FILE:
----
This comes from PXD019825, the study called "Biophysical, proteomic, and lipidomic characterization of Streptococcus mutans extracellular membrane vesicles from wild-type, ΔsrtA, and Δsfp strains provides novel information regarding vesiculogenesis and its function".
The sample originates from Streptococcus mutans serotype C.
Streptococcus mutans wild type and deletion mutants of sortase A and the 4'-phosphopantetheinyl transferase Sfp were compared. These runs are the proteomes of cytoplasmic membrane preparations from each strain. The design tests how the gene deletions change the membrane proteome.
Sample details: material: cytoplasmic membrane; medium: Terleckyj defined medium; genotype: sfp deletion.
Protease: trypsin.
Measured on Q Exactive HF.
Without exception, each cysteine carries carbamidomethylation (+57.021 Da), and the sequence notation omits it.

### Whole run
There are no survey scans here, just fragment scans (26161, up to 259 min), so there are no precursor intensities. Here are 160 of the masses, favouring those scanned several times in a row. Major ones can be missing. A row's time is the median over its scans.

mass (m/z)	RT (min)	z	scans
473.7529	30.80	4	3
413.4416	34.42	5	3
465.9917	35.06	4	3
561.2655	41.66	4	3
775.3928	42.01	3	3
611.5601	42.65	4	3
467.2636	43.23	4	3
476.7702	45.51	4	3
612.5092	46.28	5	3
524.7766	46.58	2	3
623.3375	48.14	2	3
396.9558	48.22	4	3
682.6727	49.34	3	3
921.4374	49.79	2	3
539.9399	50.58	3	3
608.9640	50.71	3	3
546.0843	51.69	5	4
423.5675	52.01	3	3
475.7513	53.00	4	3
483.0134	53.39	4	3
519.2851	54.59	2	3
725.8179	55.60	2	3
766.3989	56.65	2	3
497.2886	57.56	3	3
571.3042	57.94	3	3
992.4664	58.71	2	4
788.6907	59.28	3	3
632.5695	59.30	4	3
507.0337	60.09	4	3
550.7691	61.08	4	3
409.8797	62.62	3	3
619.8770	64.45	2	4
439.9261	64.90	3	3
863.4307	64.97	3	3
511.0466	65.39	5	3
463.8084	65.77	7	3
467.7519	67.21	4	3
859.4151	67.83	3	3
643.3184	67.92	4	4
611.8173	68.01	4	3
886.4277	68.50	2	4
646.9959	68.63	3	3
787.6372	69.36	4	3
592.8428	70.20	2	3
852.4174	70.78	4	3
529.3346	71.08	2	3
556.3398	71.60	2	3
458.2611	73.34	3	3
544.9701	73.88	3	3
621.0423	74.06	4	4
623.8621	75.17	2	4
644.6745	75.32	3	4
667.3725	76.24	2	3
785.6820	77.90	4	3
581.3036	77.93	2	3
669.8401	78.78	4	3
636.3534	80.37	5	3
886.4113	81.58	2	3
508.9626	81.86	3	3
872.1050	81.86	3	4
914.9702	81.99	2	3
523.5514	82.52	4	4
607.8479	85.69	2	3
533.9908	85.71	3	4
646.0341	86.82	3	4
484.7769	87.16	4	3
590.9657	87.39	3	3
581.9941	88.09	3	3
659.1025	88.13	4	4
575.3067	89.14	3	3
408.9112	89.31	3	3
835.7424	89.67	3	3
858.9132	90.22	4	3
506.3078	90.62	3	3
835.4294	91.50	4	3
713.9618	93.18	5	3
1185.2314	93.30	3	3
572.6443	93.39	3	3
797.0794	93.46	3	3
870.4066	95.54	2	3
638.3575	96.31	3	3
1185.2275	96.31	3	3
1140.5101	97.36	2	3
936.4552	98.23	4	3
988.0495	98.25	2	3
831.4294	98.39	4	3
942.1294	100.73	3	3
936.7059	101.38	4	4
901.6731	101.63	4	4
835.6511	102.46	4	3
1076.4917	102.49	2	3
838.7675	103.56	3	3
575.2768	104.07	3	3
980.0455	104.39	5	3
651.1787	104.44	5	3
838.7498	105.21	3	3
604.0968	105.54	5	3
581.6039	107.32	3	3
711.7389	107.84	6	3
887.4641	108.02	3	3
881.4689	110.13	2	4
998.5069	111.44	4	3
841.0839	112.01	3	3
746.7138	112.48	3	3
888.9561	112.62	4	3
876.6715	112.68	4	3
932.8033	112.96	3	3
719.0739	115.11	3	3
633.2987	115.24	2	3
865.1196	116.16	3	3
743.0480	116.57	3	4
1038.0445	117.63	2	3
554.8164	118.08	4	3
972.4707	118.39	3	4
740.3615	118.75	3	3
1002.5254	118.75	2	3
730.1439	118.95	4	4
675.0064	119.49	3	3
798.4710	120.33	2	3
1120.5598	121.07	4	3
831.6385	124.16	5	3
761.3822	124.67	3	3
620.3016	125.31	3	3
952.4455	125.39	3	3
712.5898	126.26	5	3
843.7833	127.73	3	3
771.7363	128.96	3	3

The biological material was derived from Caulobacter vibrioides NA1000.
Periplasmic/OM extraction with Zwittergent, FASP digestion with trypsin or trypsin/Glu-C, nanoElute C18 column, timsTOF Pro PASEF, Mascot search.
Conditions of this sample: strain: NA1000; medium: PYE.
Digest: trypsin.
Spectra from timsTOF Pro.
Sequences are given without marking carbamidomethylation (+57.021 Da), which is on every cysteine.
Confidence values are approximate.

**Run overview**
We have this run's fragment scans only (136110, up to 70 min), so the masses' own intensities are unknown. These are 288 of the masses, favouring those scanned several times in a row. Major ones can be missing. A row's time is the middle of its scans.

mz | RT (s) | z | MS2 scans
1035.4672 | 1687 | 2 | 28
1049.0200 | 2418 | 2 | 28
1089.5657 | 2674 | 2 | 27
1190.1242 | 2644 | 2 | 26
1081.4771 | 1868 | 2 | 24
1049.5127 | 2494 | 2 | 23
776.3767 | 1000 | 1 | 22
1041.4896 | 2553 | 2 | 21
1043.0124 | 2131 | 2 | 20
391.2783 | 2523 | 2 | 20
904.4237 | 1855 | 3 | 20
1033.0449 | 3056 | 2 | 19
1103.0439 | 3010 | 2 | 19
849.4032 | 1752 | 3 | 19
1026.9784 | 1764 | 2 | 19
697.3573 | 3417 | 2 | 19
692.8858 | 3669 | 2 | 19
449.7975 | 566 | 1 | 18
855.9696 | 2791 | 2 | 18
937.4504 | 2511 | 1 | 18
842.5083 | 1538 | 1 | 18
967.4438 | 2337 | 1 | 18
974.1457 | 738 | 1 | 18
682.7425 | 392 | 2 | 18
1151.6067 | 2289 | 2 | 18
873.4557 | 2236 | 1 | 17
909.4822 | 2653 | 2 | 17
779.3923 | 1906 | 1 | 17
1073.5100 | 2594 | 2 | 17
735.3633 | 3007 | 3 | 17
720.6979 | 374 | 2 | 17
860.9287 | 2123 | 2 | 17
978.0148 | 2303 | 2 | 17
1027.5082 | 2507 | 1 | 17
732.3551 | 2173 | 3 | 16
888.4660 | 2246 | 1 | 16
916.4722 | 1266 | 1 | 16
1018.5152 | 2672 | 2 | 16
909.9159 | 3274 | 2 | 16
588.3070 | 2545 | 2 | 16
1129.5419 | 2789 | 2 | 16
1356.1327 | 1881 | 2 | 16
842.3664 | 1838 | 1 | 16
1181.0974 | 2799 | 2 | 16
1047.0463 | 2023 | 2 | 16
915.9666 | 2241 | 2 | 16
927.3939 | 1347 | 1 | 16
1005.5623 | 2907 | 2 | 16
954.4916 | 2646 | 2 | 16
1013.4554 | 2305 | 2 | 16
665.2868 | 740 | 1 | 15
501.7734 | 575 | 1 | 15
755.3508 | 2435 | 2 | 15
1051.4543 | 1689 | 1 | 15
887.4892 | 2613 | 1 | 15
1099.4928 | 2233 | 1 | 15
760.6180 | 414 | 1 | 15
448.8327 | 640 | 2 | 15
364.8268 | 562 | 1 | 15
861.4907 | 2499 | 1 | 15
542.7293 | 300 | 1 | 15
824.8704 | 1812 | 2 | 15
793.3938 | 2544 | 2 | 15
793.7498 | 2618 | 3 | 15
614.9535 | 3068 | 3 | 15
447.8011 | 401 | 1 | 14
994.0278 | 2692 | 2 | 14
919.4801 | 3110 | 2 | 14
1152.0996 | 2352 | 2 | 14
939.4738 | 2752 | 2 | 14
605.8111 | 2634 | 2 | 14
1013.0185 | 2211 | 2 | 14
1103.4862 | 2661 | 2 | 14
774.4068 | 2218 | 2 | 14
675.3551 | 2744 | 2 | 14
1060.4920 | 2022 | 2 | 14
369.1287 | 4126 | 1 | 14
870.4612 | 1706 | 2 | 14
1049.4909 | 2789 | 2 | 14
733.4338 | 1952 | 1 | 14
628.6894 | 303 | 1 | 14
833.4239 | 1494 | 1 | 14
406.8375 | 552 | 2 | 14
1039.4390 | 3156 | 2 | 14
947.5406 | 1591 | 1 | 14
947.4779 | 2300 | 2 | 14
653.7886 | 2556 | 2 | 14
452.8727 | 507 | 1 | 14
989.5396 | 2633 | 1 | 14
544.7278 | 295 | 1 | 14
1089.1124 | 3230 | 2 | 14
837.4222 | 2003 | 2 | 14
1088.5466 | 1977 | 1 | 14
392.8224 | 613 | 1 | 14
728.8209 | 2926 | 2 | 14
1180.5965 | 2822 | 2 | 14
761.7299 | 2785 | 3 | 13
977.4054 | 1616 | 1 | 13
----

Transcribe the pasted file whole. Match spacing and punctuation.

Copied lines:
This comes from PXD019825, the study called "Biophysical, proteomic, and lipidomic characterization of Streptococcus mutans extracellular membrane vesicles from wild-type, ΔsrtA, and Δsfp strains provides novel information regarding vesiculogenesis and its function".
The sample originates from Streptococcus mutans serotype C.
Streptococcus mutans wild type and deletion mutants of sortase A and the 4'-phosphopantetheinyl transferase Sfp were compared. These runs are the proteomes of cytoplasmic membrane preparations from each strain. The design tests how the gene deletions change the membrane proteome.
Sample details: material: cytoplasmic membrane; medium: Terleckyj defined medium; genotype: sfp deletion.
Protease: trypsin.
Measured on Q Exactive HF.
Without exception, each cysteine carries carbamidomethylation (+57.021 Da), and the sequence notation omits it.

### Whole run
There are no survey scans here, just fragment scans (26161, up to 259 min), so there are no precursor intensities. Here are 160 of the masses, favouring those scanned several times in a row. Major ones can be missing. A row's time is the median over its scans.

mass (m/z)	RT (min)	z	scans
473.7529	30.80	4	3
413.4416	34.42	5	3
465.9917	35.06	4	3
561.2655	41.66	4	3
775.3928	42.01	3	3
611.5601	42.65	4	3
467.2636	43.23	4	3
476.7702	45.51	4	3
612.5092	46.28	5	3
524.7766	46.58	2	3
623.3375	48.14	2	3
396.9558	48.22	4	3
682.6727	49.34	3	3
921.4374	49.79	2	3
539.9399	50.58	3	3
608.9640	50.71	3	3
546.0843	51.69	5	4
423.5675	52.01	3	3
475.7513	53.00	4	3
483.0134	53.39	4	3
519.2851	54.59	2	3
725.8179	55.60	2	3
766.3989	56.65	2	3
497.2886	57.56	3	3
571.3042	57.94	3	3
992.4664	58.71	2	4
788.6907	59.28	3	3
632.5695	59.30	4	3
507.0337	60.09	4	3
550.7691	61.08	4	3
409.8797	62.62	3	3
619.8770	64.45	2	4
439.9261	64.90	3	3
863.4307	64.97	3	3
511.0466	65.39	5	3
463.8084	65.77	7	3
467.7519	67.21	4	3
859.4151	67.83	3	3
643.3184	67.92	4	4
611.8173	68.01	4	3
886.4277	68.50	2	4
646.9959	68.63	3	3
787.6372	69.36	4	3
592.8428	70.20	2	3
852.4174	70.78	4	3
529.3346	71.08	2	3
556.3398	71.60	2	3
458.2611	73.34	3	3
544.9701	73.88	3	3
621.0423	74.06	4	4
623.8621	75.17	2	4
644.6745	75.32	3	4
667.3725	76.24	2	3
785.6820	77.90	4	3
581.3036	77.93	2	3
669.8401	78.78	4	3
636.3534	80.37	5	3
886.4113	81.58	2	3
508.9626	81.86	3	3
872.1050	81.86	3	4
914.9702	81.99	2	3
523.5514	82.52	4	4
607.8479	85.69	2	3
533.9908	85.71	3	4
646.0341	86.82	3	4
484.7769	87.16	4	3
590.9657	87.39	3	3
581.9941	88.09	3	3
659.1025	88.13	4	4
575.3067	89.14	3	3
408.9112	89.31	3	3
835.7424	89.67	3	3
858.9132	90.22	4	3
506.3078	90.62	3	3
835.4294	91.50	4	3
713.9618	93.18	5	3
1185.2314	93.30	3	3
572.6443	93.39	3	3
797.0794	93.46	3	3
870.4066	95.54	2	3
638.3575	96.31	3	3
1185.2275	96.31	3	3
1140.5101	97.36	2	3
936.4552	98.23	4	3
988.0495	98.25	2	3
831.4294	98.39	4	3
942.1294	100.73	3	3
936.7059	101.38	4	4
901.6731	101.63	4	4
835.6511	102.46	4	3
1076.4917	102.49	2	3
838.7675	103.56	3	3
575.2768	104.07	3	3
980.0455	104.39	5	3
651.1787	104.44	5	3
838.7498	105.21	3	3
604.0968	105.54	5	3
581.6039	107.32	3	3
711.7389	107.84	6	3
887.4641	108.02	3	3
881.4689	110.13	2	4
998.5069	111.44	4	3
841.0839	112.01	3	3
746.7138	112.48	3	3
888.9561	112.62	4	3
876.6715	112.68	4	3
932.8033	112.96	3	3
719.0739	115.11	3	3
633.2987	115.24	2	3
865.1196	116.16	3	3
743.0480	116.57	3	4
1038.0445	117.63	2	3
554.8164	118.08	4	3
972.4707	118.39	3	4
740.3615	118.75	3	3
1002.5254	118.75	2	3
730.1439	118.95	4	4
675.0064	119.49	3	3
798.4710	120.33	2	3
1120.5598	121.07	4	3
831.6385	124.16	5	3
761.3822	124.67	3	3
620.3016	125.31	3	3
952.4455	125.39	3	3
712.5898	126.26	5	3
843.7833	127.73	3	3
771.7363	128.96	3	3

The biological material was derived from Caulobacter vibrioides NA1000.
Periplasmic/OM extraction with Zwittergent, FASP digestion with trypsin or trypsin/Glu-C, nanoElute C18 column, timsTOF Pro PASEF, Mascot search.
Conditions of this sample: strain: NA1000; medium: PYE.
Digest: trypsin.
Spectra from timsTOF Pro.
Sequences are given without marking carbamidomethylation (+57.021 Da), which is on every cysteine.
Confidence values are approximate.

**Run overview**
We have this run's fragment scans only (136110, up to 70 min), so the masses' own intensities are unknown. These are 288 of the masses, favouring those scanned several times in a row. Major ones can be missing. A row's time is the middle of its scans.

mz | RT (s) | z | MS2 scans
1035.4672 | 1687 | 2 | 28
1049.0200 | 2418 | 2 | 28
1089.5657 | 2674 | 2 | 27
1190.1242 | 2644 | 2 | 26
1081.4771 | 1868 | 2 | 24
1049.5127 | 2494 | 2 | 23
776.3767 | 1000 | 1 | 22
1041.4896 | 2553 | 2 | 21
1043.0124 | 2131 | 2 | 20
391.2783 | 2523 | 2 | 20
904.4237 | 1855 | 3 | 20
1033.0449 | 3056 | 2 | 19
1103.0439 | 3010 | 2 | 19
849.4032 | 1752 | 3 | 19
1026.9784 | 1764 | 2 | 19
697.3573 | 3417 | 2 | 19
692.8858 | 3669 | 2 | 19
449.7975 | 566 | 1 | 18
855.9696 | 2791 | 2 | 18
937.4504 | 2511 | 1 | 18
842.5083 | 1538 | 1 | 18
967.4438 | 2337 | 1 | 18
974.1457 | 738 | 1 | 18
682.7425 | 392 | 2 | 18
1151.6067 | 2289 | 2 | 18
873.4557 | 2236 | 1 | 17
909.4822 | 2653 | 2 | 17
779.3923 | 1906 | 1 | 17
1073.5100 | 2594 | 2 | 17
735.3633 | 3007 | 3 | 17
720.6979 | 374 | 2 | 17
860.9287 | 2123 | 2 | 17
978.0148 | 2303 | 2 | 17
1027.5082 | 2507 | 1 | 17
732.3551 | 2173 | 3 | 16
888.4660 | 2246 | 1 | 16
916.4722 | 1266 | 1 | 16
1018.5152 | 2672 | 2 | 16
909.9159 | 3274 | 2 | 16
588.3070 | 2545 | 2 | 16
1129.5419 | 2789 | 2 | 16
1356.1327 | 1881 | 2 | 16
842.3664 | 1838 | 1 | 16
1181.0974 | 2799 | 2 | 16
1047.0463 | 2023 | 2 | 16
915.9666 | 2241 | 2 | 16
927.3939 | 1347 | 1 | 16
1005.5623 | 2907 | 2 | 16
954.4916 | 2646 | 2 | 16
1013.4554 | 2305 | 2 | 16
665.2868 | 740 | 1 | 15
501.7734 | 575 | 1 | 15
755.3508 | 2435 | 2 | 15
1051.4543 | 1689 | 1 | 15
887.4892 | 2613 | 1 | 15
1099.4928 | 2233 | 1 | 15
760.6180 | 414 | 1 | 15
448.8327 | 640 | 2 | 15
364.8268 | 562 | 1 | 15
861.4907 | 2499 | 1 | 15
542.7293 | 300 | 1 | 15
824.8704 | 1812 | 2 | 15
793.3938 | 2544 | 2 | 15
793.7498 | 2618 | 3 | 15
614.9535 | 3068 | 3 | 15
447.8011 | 401 | 1 | 14
994.0278 | 2692 | 2 | 14
919.4801 | 3110 | 2 | 14
1152.0996 | 2352 | 2 | 14
939.4738 | 2752 | 2 | 14
605.8111 | 2634 | 2 | 14
1013.0185 | 2211 | 2 | 14
1103.4862 | 2661 | 2 | 14
774.4068 | 2218 | 2 | 14
675.3551 | 2744 | 2 | 14
1060.4920 | 2022 | 2 | 14
369.1287 | 4126 | 1 | 14
870.4612 | 1706 | 2 | 14
1049.4909 | 2789 | 2 | 14
733.4338 | 1952 | 1 | 14
628.6894 | 303 | 1 | 14
833.4239 | 1494 | 1 | 14
406.8375 | 552 | 2 | 14
1039.4390 | 3156 | 2 | 14
947.5406 | 1591 | 1 | 14
947.4779 | 2300 | 2 | 14
653.7886 | 2556 | 2 | 14
452.8727 | 507 | 1 | 14
989.5396 | 2633 | 1 | 14
544.7278 | 295 | 1 | 14
1089.1124 | 3230 | 2 | 14
837.4222 | 2003 | 2 | 14
1088.5466 | 1977 | 1 | 14
392.8224 | 613 | 1 | 14
728.8209 | 2926 | 2 | 14
1180.5965 | 2822 | 2 | 14
761.7299 | 2785 | 3 | 13
977.4054 | 1616 | 1 | 13